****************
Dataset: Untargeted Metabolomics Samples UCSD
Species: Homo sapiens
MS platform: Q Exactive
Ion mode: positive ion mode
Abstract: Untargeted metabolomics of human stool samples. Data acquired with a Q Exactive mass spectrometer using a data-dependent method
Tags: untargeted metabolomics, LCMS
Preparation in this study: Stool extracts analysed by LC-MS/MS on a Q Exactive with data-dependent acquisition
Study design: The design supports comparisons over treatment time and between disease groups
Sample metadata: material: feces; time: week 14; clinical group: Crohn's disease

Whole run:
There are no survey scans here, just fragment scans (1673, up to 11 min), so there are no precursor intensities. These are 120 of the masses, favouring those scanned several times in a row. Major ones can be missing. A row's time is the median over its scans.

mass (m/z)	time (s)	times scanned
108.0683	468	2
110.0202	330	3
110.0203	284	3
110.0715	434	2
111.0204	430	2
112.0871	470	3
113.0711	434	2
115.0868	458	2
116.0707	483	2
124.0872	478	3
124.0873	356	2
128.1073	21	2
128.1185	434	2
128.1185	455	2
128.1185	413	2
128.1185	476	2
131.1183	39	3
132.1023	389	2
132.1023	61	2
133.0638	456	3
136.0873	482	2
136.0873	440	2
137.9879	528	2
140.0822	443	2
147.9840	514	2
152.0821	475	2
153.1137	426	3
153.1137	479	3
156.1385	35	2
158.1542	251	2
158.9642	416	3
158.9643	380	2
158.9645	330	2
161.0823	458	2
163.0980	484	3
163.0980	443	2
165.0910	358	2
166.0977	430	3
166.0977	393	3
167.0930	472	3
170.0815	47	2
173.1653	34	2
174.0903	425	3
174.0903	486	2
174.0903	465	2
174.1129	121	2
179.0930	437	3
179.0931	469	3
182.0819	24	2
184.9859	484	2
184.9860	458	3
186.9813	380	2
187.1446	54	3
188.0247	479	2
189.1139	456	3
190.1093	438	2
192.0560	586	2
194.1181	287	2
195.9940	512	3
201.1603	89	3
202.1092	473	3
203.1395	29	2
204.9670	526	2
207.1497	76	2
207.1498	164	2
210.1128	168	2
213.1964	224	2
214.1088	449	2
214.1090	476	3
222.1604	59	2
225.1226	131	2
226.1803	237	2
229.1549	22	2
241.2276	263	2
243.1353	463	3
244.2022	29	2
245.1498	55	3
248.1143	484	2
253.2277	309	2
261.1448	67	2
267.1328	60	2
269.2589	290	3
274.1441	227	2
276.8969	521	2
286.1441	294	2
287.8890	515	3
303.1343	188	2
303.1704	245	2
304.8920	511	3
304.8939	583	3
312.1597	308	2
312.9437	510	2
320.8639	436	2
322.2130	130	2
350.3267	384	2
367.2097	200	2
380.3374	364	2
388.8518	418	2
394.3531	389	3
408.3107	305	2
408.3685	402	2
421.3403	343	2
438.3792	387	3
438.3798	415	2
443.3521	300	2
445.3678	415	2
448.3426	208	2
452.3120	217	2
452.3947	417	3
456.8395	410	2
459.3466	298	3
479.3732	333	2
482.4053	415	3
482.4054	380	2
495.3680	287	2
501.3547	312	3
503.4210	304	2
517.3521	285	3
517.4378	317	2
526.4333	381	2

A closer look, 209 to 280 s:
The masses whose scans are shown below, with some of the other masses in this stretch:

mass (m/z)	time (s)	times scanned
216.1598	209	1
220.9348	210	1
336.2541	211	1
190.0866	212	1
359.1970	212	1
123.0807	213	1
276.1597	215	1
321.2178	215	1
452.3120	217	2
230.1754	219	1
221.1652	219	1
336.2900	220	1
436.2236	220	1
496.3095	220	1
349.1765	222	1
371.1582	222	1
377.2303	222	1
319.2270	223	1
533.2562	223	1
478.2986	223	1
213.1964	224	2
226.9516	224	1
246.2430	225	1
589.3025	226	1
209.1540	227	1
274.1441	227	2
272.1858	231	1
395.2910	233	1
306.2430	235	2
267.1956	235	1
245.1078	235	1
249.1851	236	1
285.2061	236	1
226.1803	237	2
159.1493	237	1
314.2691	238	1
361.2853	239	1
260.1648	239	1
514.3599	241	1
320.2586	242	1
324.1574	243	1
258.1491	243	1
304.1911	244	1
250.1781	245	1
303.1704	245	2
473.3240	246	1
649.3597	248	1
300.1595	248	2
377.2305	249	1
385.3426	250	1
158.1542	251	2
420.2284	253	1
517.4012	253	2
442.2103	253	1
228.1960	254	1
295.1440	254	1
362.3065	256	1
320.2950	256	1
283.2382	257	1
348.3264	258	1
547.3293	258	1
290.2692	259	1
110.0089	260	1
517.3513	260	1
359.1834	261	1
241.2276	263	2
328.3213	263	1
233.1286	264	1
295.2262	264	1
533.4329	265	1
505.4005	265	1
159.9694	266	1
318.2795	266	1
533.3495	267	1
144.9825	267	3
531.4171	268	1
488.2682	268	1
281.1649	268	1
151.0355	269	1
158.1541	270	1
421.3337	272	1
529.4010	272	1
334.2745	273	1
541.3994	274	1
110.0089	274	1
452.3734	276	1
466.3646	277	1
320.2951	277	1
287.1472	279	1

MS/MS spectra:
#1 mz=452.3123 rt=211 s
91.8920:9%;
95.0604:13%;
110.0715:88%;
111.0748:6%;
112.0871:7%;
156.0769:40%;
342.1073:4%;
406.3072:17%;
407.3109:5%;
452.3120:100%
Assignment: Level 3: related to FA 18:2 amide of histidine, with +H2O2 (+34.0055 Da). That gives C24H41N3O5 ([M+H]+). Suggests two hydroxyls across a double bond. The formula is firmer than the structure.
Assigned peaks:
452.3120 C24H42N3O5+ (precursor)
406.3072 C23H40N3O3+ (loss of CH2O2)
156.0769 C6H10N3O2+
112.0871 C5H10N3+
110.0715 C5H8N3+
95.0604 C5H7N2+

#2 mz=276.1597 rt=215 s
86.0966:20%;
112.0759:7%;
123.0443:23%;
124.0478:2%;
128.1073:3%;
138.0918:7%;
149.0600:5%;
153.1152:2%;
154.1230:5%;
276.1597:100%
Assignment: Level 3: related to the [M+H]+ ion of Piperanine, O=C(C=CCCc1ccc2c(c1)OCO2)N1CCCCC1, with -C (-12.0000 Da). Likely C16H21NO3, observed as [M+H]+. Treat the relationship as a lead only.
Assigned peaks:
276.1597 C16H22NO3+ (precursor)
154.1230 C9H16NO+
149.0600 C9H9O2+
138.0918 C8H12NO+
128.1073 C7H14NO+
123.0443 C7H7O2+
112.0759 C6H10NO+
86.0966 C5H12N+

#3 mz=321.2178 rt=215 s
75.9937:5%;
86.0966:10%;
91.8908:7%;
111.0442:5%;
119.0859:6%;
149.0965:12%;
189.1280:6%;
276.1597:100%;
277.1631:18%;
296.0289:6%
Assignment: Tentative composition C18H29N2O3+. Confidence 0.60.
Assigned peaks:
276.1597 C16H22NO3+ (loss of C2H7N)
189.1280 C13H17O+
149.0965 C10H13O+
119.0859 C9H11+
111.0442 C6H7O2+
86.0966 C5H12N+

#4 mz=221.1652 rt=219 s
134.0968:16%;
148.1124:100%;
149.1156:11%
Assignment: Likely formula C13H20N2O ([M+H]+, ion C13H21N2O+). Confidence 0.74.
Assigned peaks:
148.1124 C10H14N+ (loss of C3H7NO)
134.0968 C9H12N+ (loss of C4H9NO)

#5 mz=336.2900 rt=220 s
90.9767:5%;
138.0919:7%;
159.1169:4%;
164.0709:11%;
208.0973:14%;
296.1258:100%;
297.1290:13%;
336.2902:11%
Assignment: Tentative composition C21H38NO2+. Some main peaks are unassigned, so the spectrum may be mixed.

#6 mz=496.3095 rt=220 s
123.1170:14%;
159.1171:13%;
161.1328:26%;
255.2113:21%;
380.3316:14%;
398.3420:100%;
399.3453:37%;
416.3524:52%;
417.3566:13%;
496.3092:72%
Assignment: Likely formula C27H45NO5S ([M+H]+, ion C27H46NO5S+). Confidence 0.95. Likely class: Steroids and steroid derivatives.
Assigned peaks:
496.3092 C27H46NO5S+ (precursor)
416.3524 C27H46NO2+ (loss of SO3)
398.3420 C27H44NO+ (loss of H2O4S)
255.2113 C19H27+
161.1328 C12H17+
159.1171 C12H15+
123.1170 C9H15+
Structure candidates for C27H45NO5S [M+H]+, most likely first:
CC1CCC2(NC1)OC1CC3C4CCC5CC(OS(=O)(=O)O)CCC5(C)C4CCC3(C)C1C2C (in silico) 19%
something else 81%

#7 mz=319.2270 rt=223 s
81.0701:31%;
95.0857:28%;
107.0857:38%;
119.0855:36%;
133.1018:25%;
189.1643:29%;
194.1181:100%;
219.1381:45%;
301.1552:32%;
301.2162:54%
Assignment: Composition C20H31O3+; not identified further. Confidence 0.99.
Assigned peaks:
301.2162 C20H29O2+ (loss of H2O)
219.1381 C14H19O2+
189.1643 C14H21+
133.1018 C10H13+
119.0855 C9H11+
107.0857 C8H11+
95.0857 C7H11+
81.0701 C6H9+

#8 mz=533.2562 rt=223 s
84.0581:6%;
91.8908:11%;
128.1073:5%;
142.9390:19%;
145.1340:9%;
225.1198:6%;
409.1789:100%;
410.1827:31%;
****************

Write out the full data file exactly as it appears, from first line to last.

Dataset: Untargeted Metabolomics Samples UCSD
Species: Homo sapiens
MS platform: Q Exactive
Ion mode: positive ion mode
Abstract: Untargeted metabolomics of human stool samples. Data acquired with a Q Exactive mass spectrometer using a data-dependent method
Tags: untargeted metabolomics, LCMS
Preparation in this study: Stool extracts analysed by LC-MS/MS on a Q Exactive with data-dependent acquisition
Study design: The design supports comparisons over treatment time and between disease groups
Sample metadata: material: feces; time: week 14; clinical group: Crohn's disease

Whole run:
There are no survey scans here, just fragment scans (1673, up to 11 min), so there are no precursor intensities. These are 120 of the masses, favouring those scanned several times in a row. Major ones can be missing. A row's time is the median over its scans.

mass (m/z)	time (s)	times scanned
108.0683	468	2
110.0202	330	3
110.0203	284	3
110.0715	434	2
111.0204	430	2
112.0871	470	3
113.0711	434	2
115.0868	458	2
116.0707	483	2
124.0872	478	3
124.0873	356	2
128.1073	21	2
128.1185	434	2
128.1185	455	2
128.1185	413	2
128.1185	476	2
131.1183	39	3
132.1023	389	2
132.1023	61	2
133.0638	456	3
136.0873	482	2
136.0873	440	2
137.9879	528	2
140.0822	443	2
147.9840	514	2
152.0821	475	2
153.1137	426	3
153.1137	479	3
156.1385	35	2
158.1542	251	2
158.9642	416	3
158.9643	380	2
158.9645	330	2
161.0823	458	2
163.0980	484	3
163.0980	443	2
165.0910	358	2
166.0977	430	3
166.0977	393	3
167.0930	472	3
170.0815	47	2
173.1653	34	2
174.0903	425	3
174.0903	486	2
174.0903	465	2
174.1129	121	2
179.0930	437	3
179.0931	469	3
182.0819	24	2
184.9859	484	2
184.9860	458	3
186.9813	380	2
187.1446	54	3
188.0247	479	2
189.1139	456	3
190.1093	438	2
192.0560	586	2
194.1181	287	2
195.9940	512	3
201.1603	89	3
202.1092	473	3
203.1395	29	2
204.9670	526	2
207.1497	76	2
207.1498	164	2
210.1128	168	2
213.1964	224	2
214.1088	449	2
214.1090	476	3
222.1604	59	2
225.1226	131	2
226.1803	237	2
229.1549	22	2
241.2276	263	2
243.1353	463	3
244.2022	29	2
245.1498	55	3
248.1143	484	2
253.2277	309	2
261.1448	67	2
267.1328	60	2
269.2589	290	3
274.1441	227	2
276.8969	521	2
286.1441	294	2
287.8890	515	3
303.1343	188	2
303.1704	245	2
304.8920	511	3
304.8939	583	3
312.1597	308	2
312.9437	510	2
320.8639	436	2
322.2130	130	2
350.3267	384	2
367.2097	200	2
380.3374	364	2
388.8518	418	2
394.3531	389	3
408.3107	305	2
408.3685	402	2
421.3403	343	2
438.3792	387	3
438.3798	415	2
443.3521	300	2
445.3678	415	2
448.3426	208	2
452.3120	217	2
452.3947	417	3
456.8395	410	2
459.3466	298	3
479.3732	333	2
482.4053	415	3
482.4054	380	2
495.3680	287	2
501.3547	312	3
503.4210	304	2
517.3521	285	3
517.4378	317	2
526.4333	381	2

A closer look, 209 to 280 s:
The masses whose scans are shown below, with some of the other masses in this stretch:

mass (m/z)	time (s)	times scanned
216.1598	209	1
220.9348	210	1
336.2541	211	1
190.0866	212	1
359.1970	212	1
123.0807	213	1
276.1597	215	1
321.2178	215	1
452.3120	217	2
230.1754	219	1
221.1652	219	1
336.2900	220	1
436.2236	220	1
496.3095	220	1
349.1765	222	1
371.1582	222	1
377.2303	222	1
319.2270	223	1
533.2562	223	1
478.2986	223	1
213.1964	224	2
226.9516	224	1
246.2430	225	1
589.3025	226	1
209.1540	227	1
274.1441	227	2
272.1858	231	1
395.2910	233	1
306.2430	235	2
267.1956	235	1
245.1078	235	1
249.1851	236	1
285.2061	236	1
226.1803	237	2
159.1493	237	1
314.2691	238	1
361.2853	239	1
260.1648	239	1
514.3599	241	1
320.2586	242	1
324.1574	243	1
258.1491	243	1
304.1911	244	1
250.1781	245	1
303.1704	245	2
473.3240	246	1
649.3597	248	1
300.1595	248	2
377.2305	249	1
385.3426	250	1
158.1542	251	2
420.2284	253	1
517.4012	253	2
442.2103	253	1
228.1960	254	1
295.1440	254	1
362.3065	256	1
320.2950	256	1
283.2382	257	1
348.3264	258	1
547.3293	258	1
290.2692	259	1
110.0089	260	1
517.3513	260	1
359.1834	261	1
241.2276	263	2
328.3213	263	1
233.1286	264	1
295.2262	264	1
533.4329	265	1
505.4005	265	1
159.9694	266	1
318.2795	266	1
533.3495	267	1
144.9825	267	3
531.4171	268	1
488.2682	268	1
281.1649	268	1
151.0355	269	1
158.1541	270	1
421.3337	272	1
529.4010	272	1
334.2745	273	1
541.3994	274	1
110.0089	274	1
452.3734	276	1
466.3646	277	1
320.2951	277	1
287.1472	279	1

MS/MS spectra:
#1 mz=452.3123 rt=211 s
91.8920:9%;
95.0604:13%;
110.0715:88%;
111.0748:6%;
112.0871:7%;
156.0769:40%;
342.1073:4%;
406.3072:17%;
407.3109:5%;
452.3120:100%
Assignment: Level 3: related to FA 18:2 amide of histidine, with +H2O2 (+34.0055 Da). That gives C24H41N3O5 ([M+H]+). Suggests two hydroxyls across a double bond. The formula is firmer than the structure.
Assigned peaks:
452.3120 C24H42N3O5+ (precursor)
406.3072 C23H40N3O3+ (loss of CH2O2)
156.0769 C6H10N3O2+
112.0871 C5H10N3+
110.0715 C5H8N3+
95.0604 C5H7N2+

#2 mz=276.1597 rt=215 s
86.0966:20%;
112.0759:7%;
123.0443:23%;
124.0478:2%;
128.1073:3%;
138.0918:7%;
149.0600:5%;
153.1152:2%;
154.1230:5%;
276.1597:100%
Assignment: Level 3: related to the [M+H]+ ion of Piperanine, O=C(C=CCCc1ccc2c(c1)OCO2)N1CCCCC1, with -C (-12.0000 Da). Likely C16H21NO3, observed as [M+H]+. Treat the relationship as a lead only.
Assigned peaks:
276.1597 C16H22NO3+ (precursor)
154.1230 C9H16NO+
149.0600 C9H9O2+
138.0918 C8H12NO+
128.1073 C7H14NO+
123.0443 C7H7O2+
112.0759 C6H10NO+
86.0966 C5H12N+

#3 mz=321.2178 rt=215 s
75.9937:5%;
86.0966:10%;
91.8908:7%;
111.0442:5%;
119.0859:6%;
149.0965:12%;
189.1280:6%;
276.1597:100%;
277.1631:18%;
296.0289:6%
Assignment: Tentative composition C18H29N2O3+. Confidence 0.60.
Assigned peaks:
276.1597 C16H22NO3+ (loss of C2H7N)
189.1280 C13H17O+
149.0965 C10H13O+
119.0859 C9H11+
111.0442 C6H7O2+
86.0966 C5H12N+

#4 mz=221.1652 rt=219 s
134.0968:16%;
148.1124:100%;
149.1156:11%
Assignment: Likely formula C13H20N2O ([M+H]+, ion C13H21N2O+). Confidence 0.74.
Assigned peaks:
148.1124 C10H14N+ (loss of C3H7NO)
134.0968 C9H12N+ (loss of C4H9NO)

#5 mz=336.2900 rt=220 s
90.9767:5%;
138.0919:7%;
159.1169:4%;
164.0709:11%;
208.0973:14%;
296.1258:100%;
297.1290:13%;
336.2902:11%
Assignment: Tentative composition C21H38NO2+. Some main peaks are unassigned, so the spectrum may be mixed.

#6 mz=496.3095 rt=220 s
123.1170:14%;
159.1171:13%;
161.1328:26%;
255.2113:21%;
380.3316:14%;
398.3420:100%;
399.3453:37%;
416.3524:52%;
417.3566:13%;
496.3092:72%
Assignment: Likely formula C27H45NO5S ([M+H]+, ion C27H46NO5S+). Confidence 0.95. Likely class: Steroids and steroid derivatives.
Assigned peaks:
496.3092 C27H46NO5S+ (precursor)
416.3524 C27H46NO2+ (loss of SO3)
398.3420 C27H44NO+ (loss of H2O4S)
255.2113 C19H27+
161.1328 C12H17+
159.1171 C12H15+
123.1170 C9H15+
Structure candidates for C27H45NO5S [M+H]+, most likely first:
CC1CCC2(NC1)OC1CC3C4CCC5CC(OS(=O)(=O)O)CCC5(C)C4CCC3(C)C1C2C (in silico) 19%
something else 81%

#7 mz=319.2270 rt=223 s
81.0701:31%;
95.0857:28%;
107.0857:38%;
119.0855:36%;
133.1018:25%;
189.1643:29%;
194.1181:100%;
219.1381:45%;
301.1552:32%;
301.2162:54%
Assignment: Composition C20H31O3+; not identified further. Confidence 0.99.
Assigned peaks:
301.2162 C20H29O2+ (loss of H2O)
219.1381 C14H19O2+
189.1643 C14H21+
133.1018 C10H13+
119.0855 C9H11+
107.0857 C8H11+
95.0857 C7H11+
81.0701 C6H9+

#8 mz=533.2562 rt=223 s
84.0581:6%;
91.8908:11%;
128.1073:5%;
142.9390:19%;
145.1340:9%;
225.1198:6%;
409.1789:100%;
410.1827:31%;